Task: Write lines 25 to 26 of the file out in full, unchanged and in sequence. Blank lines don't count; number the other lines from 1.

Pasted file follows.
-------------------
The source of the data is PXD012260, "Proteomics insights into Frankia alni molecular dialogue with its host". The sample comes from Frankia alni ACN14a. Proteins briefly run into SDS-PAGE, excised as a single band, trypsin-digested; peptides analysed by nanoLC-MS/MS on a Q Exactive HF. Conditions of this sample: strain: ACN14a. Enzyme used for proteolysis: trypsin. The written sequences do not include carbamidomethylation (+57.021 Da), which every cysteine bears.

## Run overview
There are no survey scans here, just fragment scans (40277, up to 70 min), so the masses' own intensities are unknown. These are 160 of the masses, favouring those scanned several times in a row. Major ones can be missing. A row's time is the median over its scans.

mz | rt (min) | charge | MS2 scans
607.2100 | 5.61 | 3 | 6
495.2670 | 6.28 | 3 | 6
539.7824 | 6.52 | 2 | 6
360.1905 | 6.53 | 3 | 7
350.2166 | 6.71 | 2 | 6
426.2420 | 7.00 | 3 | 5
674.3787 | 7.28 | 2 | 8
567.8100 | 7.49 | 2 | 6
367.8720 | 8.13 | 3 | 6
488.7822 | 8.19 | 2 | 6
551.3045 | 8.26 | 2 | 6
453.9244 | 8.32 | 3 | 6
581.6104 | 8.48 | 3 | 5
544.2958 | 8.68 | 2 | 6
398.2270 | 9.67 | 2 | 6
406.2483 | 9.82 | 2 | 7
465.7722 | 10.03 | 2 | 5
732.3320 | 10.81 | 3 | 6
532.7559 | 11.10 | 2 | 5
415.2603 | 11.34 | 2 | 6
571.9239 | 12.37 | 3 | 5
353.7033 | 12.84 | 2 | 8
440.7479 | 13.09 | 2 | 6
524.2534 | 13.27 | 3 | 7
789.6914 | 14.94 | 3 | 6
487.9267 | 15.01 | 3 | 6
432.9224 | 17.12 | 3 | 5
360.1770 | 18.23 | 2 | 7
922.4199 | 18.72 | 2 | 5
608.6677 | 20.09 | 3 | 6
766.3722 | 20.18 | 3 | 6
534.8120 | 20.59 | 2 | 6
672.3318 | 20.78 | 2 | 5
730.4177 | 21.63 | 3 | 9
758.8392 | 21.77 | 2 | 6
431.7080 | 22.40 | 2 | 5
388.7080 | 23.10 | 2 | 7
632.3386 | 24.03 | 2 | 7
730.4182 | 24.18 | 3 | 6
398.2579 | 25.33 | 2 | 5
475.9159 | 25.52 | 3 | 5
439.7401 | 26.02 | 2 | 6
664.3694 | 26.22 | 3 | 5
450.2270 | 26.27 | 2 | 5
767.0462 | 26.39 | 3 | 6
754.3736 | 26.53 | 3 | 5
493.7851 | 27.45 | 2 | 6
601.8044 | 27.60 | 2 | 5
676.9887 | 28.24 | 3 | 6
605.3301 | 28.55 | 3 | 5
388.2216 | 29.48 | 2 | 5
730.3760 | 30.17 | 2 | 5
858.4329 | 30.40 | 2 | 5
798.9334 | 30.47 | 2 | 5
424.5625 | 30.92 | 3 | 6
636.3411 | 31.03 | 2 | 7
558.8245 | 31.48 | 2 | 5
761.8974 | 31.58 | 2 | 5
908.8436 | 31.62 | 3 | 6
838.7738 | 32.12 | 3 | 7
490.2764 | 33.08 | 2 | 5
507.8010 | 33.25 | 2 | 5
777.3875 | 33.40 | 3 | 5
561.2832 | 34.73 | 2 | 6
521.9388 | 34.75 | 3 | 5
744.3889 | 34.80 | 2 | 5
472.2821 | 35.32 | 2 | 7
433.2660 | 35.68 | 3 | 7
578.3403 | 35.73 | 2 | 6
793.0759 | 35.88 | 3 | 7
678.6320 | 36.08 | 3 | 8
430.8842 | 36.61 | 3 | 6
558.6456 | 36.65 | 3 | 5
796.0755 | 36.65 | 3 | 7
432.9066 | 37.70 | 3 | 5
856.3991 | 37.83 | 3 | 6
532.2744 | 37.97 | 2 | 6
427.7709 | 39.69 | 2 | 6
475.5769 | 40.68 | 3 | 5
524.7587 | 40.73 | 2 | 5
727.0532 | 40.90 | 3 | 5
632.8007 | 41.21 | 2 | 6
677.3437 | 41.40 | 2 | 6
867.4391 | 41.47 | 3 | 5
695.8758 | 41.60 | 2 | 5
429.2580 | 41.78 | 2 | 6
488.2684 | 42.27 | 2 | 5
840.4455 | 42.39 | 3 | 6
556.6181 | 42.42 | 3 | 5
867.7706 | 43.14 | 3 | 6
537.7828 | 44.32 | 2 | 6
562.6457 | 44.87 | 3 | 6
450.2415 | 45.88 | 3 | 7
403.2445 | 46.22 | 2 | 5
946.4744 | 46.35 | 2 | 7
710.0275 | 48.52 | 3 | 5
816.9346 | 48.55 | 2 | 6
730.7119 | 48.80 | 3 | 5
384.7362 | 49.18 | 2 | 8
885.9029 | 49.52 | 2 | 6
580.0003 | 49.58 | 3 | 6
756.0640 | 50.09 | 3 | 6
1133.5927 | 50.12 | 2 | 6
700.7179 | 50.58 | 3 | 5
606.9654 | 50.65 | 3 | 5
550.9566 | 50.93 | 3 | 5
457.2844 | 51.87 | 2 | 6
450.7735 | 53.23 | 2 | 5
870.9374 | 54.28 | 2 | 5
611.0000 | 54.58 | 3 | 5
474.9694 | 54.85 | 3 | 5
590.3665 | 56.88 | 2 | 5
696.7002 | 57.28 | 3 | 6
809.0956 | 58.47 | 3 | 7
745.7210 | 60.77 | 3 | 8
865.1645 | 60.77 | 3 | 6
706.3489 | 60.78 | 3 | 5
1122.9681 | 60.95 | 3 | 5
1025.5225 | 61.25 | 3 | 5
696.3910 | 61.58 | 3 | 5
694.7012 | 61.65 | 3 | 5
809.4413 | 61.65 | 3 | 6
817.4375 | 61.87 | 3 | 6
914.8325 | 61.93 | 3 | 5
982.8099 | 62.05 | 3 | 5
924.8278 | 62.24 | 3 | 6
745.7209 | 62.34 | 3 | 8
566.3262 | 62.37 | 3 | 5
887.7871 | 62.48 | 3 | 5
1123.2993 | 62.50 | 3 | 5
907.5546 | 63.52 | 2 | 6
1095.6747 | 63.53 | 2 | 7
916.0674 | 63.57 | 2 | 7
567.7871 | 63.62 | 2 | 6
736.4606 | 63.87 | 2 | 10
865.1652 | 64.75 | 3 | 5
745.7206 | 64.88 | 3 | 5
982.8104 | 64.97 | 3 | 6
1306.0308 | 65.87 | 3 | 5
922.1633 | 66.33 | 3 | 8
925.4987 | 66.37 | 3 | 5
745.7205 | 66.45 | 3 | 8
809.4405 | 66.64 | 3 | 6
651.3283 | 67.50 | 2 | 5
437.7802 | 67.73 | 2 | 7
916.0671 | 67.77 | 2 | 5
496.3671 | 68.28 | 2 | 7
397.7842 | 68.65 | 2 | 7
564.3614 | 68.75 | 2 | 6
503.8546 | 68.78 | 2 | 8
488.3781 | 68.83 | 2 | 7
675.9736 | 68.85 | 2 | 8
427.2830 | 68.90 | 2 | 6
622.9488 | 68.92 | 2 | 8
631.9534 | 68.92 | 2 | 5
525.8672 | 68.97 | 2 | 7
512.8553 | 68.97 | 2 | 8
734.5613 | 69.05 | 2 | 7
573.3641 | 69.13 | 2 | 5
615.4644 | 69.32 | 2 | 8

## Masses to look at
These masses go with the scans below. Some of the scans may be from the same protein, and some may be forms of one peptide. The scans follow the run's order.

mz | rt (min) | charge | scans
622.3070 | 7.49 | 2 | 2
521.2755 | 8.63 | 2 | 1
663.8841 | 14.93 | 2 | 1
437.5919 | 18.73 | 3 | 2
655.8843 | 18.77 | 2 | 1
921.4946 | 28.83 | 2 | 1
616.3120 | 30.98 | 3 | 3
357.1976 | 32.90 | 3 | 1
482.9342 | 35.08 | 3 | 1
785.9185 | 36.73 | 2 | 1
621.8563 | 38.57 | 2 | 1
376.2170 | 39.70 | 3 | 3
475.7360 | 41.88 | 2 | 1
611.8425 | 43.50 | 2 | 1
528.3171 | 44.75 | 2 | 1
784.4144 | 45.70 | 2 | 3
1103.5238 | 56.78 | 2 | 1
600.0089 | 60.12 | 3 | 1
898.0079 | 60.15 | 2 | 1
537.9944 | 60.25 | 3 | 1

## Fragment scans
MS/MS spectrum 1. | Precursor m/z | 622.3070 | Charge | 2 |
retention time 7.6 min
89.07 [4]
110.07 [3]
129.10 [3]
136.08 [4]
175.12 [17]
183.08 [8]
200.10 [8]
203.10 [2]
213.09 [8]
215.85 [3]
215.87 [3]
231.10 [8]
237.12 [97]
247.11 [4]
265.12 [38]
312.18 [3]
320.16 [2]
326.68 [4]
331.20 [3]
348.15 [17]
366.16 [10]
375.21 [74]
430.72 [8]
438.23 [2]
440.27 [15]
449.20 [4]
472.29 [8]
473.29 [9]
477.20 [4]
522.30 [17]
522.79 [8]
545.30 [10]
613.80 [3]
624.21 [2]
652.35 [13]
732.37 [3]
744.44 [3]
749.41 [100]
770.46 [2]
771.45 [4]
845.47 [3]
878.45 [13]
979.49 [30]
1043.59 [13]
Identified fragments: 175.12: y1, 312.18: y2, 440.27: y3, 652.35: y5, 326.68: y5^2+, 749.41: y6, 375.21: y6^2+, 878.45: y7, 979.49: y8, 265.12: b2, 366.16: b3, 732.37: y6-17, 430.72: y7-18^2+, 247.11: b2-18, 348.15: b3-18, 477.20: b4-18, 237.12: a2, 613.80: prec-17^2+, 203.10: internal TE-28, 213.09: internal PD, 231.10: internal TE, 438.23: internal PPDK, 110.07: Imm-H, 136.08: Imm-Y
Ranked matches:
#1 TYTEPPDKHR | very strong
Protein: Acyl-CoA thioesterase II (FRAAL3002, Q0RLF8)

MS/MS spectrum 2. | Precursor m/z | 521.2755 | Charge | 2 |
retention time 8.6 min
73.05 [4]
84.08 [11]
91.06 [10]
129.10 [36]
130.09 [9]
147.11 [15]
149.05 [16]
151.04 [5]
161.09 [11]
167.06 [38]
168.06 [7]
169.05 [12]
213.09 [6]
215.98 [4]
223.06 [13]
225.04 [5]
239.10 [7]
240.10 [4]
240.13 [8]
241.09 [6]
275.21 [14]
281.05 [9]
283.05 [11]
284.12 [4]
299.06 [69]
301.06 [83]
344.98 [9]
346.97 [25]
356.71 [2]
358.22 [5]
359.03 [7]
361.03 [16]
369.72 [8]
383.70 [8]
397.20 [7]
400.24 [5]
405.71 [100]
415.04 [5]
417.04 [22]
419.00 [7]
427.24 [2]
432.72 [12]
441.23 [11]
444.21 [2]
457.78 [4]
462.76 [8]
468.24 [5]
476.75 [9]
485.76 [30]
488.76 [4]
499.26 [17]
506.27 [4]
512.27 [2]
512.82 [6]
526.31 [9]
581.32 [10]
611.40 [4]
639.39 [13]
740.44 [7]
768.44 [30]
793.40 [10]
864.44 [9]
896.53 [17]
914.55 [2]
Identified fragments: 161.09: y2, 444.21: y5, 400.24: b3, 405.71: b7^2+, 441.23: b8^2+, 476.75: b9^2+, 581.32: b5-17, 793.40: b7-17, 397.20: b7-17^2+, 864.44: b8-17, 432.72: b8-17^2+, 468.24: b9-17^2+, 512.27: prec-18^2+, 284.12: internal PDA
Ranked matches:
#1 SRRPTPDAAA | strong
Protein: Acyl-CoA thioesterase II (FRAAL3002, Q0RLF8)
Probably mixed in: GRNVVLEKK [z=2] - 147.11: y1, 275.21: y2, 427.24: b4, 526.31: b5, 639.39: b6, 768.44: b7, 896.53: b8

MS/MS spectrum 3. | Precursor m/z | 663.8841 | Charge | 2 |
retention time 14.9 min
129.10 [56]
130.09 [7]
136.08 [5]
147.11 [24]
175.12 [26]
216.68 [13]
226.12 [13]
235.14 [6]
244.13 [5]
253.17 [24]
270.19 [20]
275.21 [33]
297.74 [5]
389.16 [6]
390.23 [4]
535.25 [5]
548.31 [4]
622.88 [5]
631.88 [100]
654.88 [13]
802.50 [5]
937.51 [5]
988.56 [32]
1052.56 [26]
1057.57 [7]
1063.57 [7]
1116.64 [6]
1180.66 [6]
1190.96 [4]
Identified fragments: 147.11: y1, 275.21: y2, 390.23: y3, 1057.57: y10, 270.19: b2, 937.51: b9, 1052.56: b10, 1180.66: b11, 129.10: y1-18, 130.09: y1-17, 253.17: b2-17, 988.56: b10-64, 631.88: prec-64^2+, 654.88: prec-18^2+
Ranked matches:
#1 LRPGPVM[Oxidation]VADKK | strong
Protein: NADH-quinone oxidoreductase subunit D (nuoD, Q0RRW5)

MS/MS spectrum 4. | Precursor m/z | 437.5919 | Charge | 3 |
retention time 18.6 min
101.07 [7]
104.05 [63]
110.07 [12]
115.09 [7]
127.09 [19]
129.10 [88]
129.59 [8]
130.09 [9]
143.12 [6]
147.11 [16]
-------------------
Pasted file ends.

571.9239 | 12.37 | 3 | 5
353.7033 | 12.84 | 2 | 8